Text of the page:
Donny McCaslin

Donny McCaslin


Still riding the massive spurt of creativity he uncovered on David Bowie’s Blackstar, the saxophonist channels a similar gritty spirit on Blow. Mark Guiliana, Zach Danziger, and Nate Wood share drumming duties on what is largely a rock record, bringing their kinetic, madly inventive drumming to the music when it allows. Nate Wood’s lo-fi drums in “New Kindness” recall a shortwave transmission of sputtering beats. “Exactly four minutes of improvised music” opens with a complex ten-second solo drum groove from Danziger that will send drummers to their transcribing machines. “Beast” percolates on a patented NYC jungle groove via Guiliana, all locomotion and smoke; Mark rips further on “Tempest,” which recalls Soundgarden by way of a punk-rock bonfi re. All in all, some amazing, state-of-the-art creative fusion drumming framed in rock songs with open space to burn. (

Ken Micallef


The Pineapple Thief

The Pineapple Thief


GAVIN HARRISON returns for another round of bright ideas and faultless drumming.

For his second outing with English modern progressive group the Pineapple Thief, and this time collaborating on writing sessions with leader/vocalist Bruce Soord from the jump, Gavin Harrison again delivers his trademark perfectly executed drum parts and lifts the proceedings to new heights. Everything Harrison touches seems to turn to gold; the record features great production, a weighty and clear kit sound, and inventive drum patterns that cradle the vocals but never descend into predictability. Check out “Threatening War” for a slick, syncopated sidestick beat in the verses that opens up into a double-time section where Harrison adds tasty toms without deviating from the insistent pulse. Then he throws in an intricate 7/4 groove that itself builds dynamically into the song’s big climax. Later, dig on the eleven-minute, multipart “White Mist” for some  of the drummer’s subtle ghosting work and ride cymbal propulsion under a guitar solo. Technically beautiful performances aside, it’s Harrison’s undeniable feel that makes him the guy for this genre of rock. (Kscope)

Ilya Stemkovsky



Antonio Sanchez

Antonio Sanchez & Migration

Lines in the Sand

Like his 2017 drum-solo-meets-electronics watershed, Bad Hombre, Antonio Sanchez’s latest release is a passionate protest.

An artist who emigrated to the United States from Mexico, Antonio Sanchez focuses on President Donald Trump’s immigration policies on his new recording. Expanding upon his previous disc, Bad Hombre, Sanchez’s quintet, Migration, create a canvas marked by epic-length cinematic compositions. The centerpiece, “Bad Hombres y Mujeres,”  references the previous disc’s title track with its stuttering, syncopated bass line enhanced by Sanchez’s dazzling groove/ soloing featuring myriad kit textures and ultra-syncopated beat displacements and subdivisions. Migration adds layers of harrowing rapid runs above it, doubled by wordless vocals. In contrast, “Home” lingers in an eerie calm while “Long Road” exudes strife with an aching buildup guided by Sanchez’s fractured, ultra-slow groove. And the title track, peppered with snippets of spoken poetry, eventually bursts into a furious rocked-out assault. The eclectic, dazzlingly performed future-fusion compositions are heady in their complexity. But foremost, the album is a righteous gut-punch. (CAM Jazz)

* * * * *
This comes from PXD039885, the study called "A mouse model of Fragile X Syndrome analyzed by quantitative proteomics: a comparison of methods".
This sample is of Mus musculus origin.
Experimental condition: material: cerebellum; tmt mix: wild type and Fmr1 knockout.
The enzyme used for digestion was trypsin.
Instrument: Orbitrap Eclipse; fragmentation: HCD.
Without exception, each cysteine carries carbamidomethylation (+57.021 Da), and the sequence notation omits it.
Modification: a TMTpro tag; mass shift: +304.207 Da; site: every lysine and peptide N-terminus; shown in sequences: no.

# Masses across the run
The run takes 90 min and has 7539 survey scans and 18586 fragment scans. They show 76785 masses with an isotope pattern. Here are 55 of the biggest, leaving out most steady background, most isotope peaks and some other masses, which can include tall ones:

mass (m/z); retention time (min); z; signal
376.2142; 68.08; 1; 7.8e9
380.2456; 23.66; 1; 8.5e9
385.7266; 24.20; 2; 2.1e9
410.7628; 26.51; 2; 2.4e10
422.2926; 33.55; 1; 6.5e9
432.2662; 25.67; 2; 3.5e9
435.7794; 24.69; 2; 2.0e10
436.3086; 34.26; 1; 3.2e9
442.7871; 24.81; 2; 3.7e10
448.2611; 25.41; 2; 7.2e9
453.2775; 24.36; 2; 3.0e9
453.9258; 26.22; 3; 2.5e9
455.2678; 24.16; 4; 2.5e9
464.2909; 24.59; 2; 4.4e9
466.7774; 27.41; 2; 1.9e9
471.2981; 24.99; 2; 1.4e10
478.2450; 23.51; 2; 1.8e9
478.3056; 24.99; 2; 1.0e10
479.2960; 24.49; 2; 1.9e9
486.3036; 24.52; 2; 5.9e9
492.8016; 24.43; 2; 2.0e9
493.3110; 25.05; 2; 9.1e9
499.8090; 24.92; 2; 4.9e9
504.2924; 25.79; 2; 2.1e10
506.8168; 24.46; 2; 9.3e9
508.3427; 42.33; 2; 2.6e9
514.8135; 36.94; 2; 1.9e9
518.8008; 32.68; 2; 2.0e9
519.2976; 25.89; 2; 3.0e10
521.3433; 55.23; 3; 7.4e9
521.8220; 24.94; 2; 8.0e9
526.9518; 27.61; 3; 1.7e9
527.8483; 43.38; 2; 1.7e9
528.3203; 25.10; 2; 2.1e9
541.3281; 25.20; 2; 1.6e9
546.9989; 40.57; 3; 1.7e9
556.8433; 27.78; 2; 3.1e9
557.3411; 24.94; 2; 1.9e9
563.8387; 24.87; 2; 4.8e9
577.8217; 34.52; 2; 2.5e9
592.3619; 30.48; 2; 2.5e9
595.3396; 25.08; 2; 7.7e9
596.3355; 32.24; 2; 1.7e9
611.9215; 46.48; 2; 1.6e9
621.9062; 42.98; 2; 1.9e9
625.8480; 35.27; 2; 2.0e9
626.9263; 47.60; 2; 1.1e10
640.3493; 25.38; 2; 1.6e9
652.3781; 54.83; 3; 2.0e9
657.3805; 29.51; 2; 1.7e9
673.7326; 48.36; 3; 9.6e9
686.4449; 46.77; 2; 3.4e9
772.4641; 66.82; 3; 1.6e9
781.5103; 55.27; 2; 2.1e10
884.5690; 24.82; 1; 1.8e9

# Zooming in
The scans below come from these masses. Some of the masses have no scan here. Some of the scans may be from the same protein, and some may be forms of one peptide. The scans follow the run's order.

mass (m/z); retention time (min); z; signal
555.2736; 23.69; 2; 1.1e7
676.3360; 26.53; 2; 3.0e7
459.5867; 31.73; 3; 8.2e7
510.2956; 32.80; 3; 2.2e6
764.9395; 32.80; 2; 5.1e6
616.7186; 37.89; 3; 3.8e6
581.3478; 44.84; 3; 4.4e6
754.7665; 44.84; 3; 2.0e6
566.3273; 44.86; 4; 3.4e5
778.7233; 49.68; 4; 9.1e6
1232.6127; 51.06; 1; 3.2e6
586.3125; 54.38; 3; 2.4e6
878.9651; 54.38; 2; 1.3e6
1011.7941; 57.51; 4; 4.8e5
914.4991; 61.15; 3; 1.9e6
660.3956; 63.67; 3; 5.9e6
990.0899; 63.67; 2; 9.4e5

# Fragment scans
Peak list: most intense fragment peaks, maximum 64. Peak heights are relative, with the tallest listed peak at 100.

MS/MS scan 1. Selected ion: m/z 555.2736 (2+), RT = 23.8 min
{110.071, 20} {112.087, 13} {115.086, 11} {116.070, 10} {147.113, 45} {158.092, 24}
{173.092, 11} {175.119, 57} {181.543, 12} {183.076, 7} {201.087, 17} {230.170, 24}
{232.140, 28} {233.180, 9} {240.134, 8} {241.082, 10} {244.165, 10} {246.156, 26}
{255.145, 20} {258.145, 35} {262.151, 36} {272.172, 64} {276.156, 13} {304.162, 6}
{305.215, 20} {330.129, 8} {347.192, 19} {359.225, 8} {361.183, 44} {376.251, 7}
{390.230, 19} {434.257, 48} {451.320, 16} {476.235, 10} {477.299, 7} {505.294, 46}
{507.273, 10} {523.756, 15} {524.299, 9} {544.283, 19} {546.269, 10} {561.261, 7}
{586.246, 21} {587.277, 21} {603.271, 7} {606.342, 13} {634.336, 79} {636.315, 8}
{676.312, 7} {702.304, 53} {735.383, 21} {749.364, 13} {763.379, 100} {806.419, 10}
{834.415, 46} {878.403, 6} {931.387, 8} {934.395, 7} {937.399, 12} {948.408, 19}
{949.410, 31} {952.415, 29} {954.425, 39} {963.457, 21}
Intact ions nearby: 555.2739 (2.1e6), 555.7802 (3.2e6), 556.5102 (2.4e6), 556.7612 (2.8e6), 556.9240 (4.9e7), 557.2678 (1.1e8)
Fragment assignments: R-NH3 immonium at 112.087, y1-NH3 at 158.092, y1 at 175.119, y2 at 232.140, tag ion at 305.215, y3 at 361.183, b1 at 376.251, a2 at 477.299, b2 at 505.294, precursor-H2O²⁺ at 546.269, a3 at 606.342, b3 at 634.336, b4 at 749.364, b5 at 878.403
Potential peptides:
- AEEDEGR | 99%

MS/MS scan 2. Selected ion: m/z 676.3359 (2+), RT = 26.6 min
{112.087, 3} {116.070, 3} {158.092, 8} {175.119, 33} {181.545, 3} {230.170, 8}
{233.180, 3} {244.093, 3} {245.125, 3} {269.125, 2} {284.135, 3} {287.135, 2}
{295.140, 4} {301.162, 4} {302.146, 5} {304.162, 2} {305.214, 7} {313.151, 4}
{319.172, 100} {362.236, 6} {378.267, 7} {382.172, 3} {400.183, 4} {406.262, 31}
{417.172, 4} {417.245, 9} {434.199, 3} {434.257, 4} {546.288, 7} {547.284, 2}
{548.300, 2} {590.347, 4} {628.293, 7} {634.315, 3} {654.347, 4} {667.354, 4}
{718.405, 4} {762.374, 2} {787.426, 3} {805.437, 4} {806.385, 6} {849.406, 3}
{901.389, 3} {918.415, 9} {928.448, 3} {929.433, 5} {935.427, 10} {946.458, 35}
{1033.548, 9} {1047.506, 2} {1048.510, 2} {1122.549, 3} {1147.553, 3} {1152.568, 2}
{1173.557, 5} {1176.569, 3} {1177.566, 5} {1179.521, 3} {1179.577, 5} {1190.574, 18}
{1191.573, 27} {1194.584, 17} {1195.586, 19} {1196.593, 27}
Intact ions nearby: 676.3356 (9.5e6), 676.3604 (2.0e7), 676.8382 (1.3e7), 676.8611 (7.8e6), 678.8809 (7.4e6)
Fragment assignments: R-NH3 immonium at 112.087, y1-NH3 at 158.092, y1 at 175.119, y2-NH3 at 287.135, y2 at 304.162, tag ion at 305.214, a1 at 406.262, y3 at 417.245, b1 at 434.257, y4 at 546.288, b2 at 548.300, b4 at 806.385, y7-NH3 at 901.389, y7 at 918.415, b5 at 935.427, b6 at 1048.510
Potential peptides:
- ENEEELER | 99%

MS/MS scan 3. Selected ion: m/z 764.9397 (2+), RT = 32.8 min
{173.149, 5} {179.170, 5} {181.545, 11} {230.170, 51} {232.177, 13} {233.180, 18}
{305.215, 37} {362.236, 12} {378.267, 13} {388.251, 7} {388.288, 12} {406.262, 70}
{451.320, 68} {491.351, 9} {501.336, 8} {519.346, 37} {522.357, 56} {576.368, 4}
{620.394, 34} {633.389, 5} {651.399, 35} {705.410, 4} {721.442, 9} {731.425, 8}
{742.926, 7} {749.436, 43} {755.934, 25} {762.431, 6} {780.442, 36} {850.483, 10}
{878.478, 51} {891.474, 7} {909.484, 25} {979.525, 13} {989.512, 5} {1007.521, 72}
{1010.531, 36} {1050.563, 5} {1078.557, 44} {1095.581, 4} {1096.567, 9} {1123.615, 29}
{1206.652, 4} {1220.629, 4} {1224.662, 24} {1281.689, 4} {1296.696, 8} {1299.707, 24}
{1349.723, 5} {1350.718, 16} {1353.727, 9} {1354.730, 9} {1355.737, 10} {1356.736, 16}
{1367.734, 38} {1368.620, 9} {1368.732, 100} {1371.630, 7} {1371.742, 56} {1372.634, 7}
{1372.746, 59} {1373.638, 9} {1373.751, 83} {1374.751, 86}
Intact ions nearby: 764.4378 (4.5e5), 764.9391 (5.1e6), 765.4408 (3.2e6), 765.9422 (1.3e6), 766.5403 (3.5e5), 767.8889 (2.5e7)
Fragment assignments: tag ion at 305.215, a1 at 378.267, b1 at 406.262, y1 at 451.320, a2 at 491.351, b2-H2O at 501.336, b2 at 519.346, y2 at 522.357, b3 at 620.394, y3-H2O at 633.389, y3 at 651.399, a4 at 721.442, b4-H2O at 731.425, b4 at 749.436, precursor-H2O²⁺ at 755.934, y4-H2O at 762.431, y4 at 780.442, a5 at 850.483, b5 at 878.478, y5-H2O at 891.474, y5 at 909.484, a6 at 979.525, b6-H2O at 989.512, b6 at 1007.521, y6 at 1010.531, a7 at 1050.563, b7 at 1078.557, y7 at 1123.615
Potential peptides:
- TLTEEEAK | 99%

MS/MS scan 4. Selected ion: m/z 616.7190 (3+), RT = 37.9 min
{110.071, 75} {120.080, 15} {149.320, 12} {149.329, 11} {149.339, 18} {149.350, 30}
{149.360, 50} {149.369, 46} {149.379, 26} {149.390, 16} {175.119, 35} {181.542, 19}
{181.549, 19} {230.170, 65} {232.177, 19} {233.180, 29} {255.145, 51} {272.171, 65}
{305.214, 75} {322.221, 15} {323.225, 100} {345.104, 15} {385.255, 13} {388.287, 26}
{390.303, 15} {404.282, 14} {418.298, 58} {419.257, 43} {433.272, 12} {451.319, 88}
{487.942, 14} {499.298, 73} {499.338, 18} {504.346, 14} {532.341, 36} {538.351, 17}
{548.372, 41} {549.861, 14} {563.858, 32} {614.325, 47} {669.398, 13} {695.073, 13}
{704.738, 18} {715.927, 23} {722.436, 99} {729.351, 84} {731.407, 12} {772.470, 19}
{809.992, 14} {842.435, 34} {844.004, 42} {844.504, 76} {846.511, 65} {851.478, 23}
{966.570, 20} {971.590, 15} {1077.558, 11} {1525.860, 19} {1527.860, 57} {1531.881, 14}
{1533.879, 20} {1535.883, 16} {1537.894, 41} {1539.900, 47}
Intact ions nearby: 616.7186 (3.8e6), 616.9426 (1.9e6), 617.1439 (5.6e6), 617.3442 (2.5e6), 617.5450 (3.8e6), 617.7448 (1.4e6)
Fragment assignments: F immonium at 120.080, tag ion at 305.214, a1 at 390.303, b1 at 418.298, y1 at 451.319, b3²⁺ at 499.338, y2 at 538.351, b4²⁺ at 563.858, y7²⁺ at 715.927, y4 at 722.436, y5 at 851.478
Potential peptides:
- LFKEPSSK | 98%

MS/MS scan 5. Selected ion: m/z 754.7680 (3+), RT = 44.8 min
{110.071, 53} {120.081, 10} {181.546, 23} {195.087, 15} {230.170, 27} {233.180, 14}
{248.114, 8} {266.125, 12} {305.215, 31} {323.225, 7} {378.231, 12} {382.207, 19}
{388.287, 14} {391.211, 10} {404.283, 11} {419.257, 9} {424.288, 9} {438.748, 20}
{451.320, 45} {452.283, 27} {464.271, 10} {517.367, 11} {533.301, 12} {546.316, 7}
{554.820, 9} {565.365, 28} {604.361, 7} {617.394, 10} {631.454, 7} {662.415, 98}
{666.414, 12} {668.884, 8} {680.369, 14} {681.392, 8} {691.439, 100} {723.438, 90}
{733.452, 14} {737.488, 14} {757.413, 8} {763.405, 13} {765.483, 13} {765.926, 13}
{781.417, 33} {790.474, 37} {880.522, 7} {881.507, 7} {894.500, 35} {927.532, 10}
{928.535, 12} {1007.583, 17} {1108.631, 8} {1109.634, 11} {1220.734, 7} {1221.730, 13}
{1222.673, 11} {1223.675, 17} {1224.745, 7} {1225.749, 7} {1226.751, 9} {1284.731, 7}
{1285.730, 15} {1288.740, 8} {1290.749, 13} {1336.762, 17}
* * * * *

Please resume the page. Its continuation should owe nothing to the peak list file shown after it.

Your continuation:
Jeff Potter



Time Manipulation

Time/Manipulation by Alain Rieder

Originally published in 1992, this classic method book garnered praise from top drummers and educators. Now the author has updated it with additional exercises and online audio examples.

Designed to develop coordination in a groove context, Time/ Manipulation features an open format that favors exploration. The bulk of the exercises consist of sets of one-bar beats, where a simple groove builds in complexity. What’s special is the relationship between the simple and complex grooves, and the related patterns in between them. They can be mixed and matched, ostinato ride patterns can be swapped in, bass drum phrasing can be altered, and more, allowing for a lot of creative exploration. The collection of phrases in both 4/4 and 12/8 develops a solid foundation in groove, along a spectrum from simple to complex.

Later there are sections that delve into 4:3 and 3:2 polyrhythms, ideas like three-bar patterns, beat displacement, and more. Each of these more advanced concepts quickly brings things back to how they might function within a groove. Such an approach works to strengthen rhythmic awareness, leading to a deeper overall understanding. A welcome update to a classic, Time/Manipulation remains an excellent single-book introduction to these concepts. The open format sparks ideas and creativity while getting a drummer thinking about new ideas. Fun, inspiring, and educational. ($38.58,

Martin Patmos